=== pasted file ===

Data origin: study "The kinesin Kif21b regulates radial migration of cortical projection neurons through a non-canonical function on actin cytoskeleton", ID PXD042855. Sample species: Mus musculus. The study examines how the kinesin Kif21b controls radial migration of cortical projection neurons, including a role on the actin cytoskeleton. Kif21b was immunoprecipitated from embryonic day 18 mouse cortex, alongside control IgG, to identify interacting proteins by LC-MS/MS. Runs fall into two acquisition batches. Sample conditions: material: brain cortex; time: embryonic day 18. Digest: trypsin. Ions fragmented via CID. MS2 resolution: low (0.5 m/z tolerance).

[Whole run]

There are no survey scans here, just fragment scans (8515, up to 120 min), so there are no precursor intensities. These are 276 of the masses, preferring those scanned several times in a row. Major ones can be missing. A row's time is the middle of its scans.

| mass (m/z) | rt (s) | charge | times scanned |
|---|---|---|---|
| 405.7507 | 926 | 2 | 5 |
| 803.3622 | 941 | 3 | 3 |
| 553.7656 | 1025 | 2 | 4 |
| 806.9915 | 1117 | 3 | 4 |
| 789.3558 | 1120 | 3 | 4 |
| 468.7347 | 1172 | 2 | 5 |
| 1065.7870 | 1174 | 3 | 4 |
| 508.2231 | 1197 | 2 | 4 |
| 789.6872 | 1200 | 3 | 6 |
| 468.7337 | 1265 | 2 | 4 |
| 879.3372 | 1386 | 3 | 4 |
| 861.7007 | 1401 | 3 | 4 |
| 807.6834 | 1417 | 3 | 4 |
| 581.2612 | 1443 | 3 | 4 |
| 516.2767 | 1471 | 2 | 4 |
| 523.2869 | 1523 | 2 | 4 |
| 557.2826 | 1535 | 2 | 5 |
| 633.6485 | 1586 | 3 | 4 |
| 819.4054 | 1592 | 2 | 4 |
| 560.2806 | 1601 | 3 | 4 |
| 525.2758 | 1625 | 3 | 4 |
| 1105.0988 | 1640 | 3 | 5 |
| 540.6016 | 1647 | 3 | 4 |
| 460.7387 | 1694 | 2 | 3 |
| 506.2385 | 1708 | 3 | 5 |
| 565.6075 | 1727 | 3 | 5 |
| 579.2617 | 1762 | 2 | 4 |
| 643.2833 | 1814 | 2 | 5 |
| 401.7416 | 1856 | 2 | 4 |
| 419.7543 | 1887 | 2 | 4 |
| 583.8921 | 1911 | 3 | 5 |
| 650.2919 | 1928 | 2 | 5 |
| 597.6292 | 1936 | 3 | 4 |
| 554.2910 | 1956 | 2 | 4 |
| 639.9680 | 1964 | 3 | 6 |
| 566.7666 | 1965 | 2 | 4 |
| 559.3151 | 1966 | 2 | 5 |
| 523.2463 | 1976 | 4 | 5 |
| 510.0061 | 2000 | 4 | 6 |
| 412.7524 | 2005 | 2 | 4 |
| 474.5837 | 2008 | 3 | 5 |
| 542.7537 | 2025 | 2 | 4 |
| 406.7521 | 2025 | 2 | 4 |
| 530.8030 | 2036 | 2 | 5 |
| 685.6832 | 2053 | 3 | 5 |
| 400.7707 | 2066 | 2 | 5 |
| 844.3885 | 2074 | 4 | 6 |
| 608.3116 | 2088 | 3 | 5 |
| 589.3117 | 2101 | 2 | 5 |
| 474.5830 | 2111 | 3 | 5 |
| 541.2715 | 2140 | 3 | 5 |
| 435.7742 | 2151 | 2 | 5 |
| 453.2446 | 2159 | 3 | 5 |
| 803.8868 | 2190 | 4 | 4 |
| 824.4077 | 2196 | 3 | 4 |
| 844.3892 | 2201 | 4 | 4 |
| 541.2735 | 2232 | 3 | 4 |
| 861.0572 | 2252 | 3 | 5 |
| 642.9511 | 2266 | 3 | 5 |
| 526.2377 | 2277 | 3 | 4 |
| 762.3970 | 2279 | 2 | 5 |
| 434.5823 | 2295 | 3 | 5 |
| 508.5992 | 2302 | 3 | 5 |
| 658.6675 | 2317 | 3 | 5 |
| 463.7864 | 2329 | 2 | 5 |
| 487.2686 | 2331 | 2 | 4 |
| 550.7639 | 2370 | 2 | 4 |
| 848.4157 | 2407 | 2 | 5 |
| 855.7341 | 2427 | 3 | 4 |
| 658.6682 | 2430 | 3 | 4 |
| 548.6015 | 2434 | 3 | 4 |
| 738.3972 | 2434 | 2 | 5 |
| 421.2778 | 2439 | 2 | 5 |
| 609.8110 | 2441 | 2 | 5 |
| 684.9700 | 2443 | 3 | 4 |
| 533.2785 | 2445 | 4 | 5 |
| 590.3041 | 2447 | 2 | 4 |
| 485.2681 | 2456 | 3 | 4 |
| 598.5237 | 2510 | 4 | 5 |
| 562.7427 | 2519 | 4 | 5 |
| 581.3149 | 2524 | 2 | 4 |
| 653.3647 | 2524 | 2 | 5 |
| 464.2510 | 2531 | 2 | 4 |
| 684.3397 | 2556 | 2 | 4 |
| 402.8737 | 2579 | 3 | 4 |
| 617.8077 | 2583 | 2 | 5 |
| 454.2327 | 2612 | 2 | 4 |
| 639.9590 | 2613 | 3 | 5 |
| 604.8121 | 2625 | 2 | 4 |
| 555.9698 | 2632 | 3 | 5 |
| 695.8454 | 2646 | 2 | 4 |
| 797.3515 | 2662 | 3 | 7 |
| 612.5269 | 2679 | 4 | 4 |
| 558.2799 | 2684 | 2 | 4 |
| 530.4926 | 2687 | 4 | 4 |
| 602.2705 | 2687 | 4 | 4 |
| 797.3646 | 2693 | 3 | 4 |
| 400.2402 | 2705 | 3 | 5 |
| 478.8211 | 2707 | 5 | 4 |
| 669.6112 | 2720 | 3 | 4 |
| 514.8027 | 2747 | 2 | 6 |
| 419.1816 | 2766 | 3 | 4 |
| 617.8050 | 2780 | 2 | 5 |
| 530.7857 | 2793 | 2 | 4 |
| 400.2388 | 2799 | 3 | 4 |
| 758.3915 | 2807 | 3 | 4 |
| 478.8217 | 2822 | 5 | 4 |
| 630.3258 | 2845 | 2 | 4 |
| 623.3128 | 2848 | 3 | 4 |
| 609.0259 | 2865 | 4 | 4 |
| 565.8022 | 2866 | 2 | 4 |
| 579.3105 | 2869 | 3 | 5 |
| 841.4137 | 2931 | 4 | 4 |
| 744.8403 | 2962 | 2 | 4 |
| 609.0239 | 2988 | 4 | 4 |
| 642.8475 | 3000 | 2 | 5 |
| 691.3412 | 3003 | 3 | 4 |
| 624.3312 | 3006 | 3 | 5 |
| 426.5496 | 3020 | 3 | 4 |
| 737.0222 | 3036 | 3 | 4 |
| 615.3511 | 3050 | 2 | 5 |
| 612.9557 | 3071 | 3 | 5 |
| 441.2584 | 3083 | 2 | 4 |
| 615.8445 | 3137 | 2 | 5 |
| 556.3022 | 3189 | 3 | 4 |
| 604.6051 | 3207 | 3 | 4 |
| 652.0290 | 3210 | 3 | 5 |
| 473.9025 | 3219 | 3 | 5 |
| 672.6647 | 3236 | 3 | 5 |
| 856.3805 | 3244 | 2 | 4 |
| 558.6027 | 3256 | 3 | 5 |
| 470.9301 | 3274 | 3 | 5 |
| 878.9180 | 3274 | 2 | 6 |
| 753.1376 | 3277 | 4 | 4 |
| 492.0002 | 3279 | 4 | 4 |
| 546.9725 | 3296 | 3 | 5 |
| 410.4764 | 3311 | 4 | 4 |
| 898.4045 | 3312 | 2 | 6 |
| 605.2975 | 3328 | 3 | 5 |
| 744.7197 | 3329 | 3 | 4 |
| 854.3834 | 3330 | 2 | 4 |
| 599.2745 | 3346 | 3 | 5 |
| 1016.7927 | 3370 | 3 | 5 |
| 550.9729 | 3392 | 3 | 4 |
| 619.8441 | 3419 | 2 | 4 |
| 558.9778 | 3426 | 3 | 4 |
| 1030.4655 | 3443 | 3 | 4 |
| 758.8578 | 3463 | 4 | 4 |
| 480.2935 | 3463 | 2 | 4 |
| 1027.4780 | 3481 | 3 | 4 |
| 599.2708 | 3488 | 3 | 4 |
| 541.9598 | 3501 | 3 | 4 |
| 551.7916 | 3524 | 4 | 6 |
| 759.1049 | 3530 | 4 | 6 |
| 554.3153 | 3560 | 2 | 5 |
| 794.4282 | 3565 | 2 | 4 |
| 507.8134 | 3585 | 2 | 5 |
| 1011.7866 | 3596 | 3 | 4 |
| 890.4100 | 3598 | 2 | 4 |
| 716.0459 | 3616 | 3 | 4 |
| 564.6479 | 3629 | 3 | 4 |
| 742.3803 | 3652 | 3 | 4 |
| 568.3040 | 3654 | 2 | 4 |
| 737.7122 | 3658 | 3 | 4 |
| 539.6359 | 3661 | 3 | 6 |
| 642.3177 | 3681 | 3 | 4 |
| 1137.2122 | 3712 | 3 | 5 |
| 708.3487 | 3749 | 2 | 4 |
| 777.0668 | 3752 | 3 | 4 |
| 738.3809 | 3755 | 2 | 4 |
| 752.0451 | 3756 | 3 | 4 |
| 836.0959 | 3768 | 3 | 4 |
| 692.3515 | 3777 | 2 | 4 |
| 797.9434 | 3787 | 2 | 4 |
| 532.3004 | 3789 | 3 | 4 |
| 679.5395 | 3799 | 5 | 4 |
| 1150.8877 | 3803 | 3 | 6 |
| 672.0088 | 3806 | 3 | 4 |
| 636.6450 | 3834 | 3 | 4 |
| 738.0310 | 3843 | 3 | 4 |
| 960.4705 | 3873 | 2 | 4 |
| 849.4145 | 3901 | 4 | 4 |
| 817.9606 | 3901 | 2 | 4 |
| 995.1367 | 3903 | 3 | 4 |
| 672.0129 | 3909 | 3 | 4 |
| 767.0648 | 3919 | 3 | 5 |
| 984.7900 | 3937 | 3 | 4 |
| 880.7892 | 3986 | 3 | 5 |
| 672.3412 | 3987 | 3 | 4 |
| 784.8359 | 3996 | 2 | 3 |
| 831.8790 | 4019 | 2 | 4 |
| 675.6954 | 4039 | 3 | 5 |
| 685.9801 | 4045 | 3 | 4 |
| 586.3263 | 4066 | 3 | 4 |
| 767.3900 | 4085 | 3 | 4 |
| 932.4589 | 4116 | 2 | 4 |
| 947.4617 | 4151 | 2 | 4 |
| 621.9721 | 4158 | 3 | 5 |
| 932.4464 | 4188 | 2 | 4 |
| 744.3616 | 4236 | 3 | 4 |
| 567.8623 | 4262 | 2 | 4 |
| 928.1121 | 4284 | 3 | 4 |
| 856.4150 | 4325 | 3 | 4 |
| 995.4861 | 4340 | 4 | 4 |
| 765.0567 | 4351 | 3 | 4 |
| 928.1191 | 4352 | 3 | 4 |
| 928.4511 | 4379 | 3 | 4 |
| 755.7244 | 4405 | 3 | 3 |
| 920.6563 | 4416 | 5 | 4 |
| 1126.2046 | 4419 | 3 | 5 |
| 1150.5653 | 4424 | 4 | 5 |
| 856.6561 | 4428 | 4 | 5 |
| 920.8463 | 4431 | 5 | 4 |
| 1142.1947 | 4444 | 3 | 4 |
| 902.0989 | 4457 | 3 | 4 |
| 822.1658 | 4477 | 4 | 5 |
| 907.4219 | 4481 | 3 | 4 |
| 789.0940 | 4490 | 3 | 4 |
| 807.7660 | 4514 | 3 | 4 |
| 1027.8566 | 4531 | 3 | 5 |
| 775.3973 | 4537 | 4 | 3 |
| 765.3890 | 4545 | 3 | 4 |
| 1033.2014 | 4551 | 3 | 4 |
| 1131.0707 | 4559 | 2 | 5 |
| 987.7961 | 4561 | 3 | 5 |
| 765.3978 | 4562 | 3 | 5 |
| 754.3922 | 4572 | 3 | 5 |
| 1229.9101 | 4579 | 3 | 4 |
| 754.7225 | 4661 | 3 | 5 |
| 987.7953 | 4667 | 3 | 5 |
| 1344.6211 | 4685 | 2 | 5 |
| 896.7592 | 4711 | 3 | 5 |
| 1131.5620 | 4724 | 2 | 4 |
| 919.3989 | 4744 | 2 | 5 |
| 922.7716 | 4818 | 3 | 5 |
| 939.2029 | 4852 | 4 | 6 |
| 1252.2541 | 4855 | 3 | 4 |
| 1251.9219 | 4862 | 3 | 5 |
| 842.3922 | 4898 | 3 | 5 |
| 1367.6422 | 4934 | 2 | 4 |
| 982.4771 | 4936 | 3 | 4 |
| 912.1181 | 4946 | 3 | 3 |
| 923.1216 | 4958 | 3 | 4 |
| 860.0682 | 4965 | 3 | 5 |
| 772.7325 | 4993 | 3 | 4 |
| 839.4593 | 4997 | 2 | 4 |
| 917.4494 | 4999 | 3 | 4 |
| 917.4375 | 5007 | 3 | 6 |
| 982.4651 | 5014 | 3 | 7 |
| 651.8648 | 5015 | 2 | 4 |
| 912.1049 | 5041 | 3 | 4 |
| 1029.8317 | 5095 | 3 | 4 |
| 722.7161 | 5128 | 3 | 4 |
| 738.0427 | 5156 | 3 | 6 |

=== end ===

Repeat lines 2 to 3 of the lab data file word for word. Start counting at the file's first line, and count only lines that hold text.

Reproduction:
[Whole run]

There are no survey scans here, just fragment scans (8515, up to 120 min), so there are no precursor intensities. These are 276 of the masses, preferring those scanned several times in a row. Major ones can be missing. A row's time is the middle of its scans.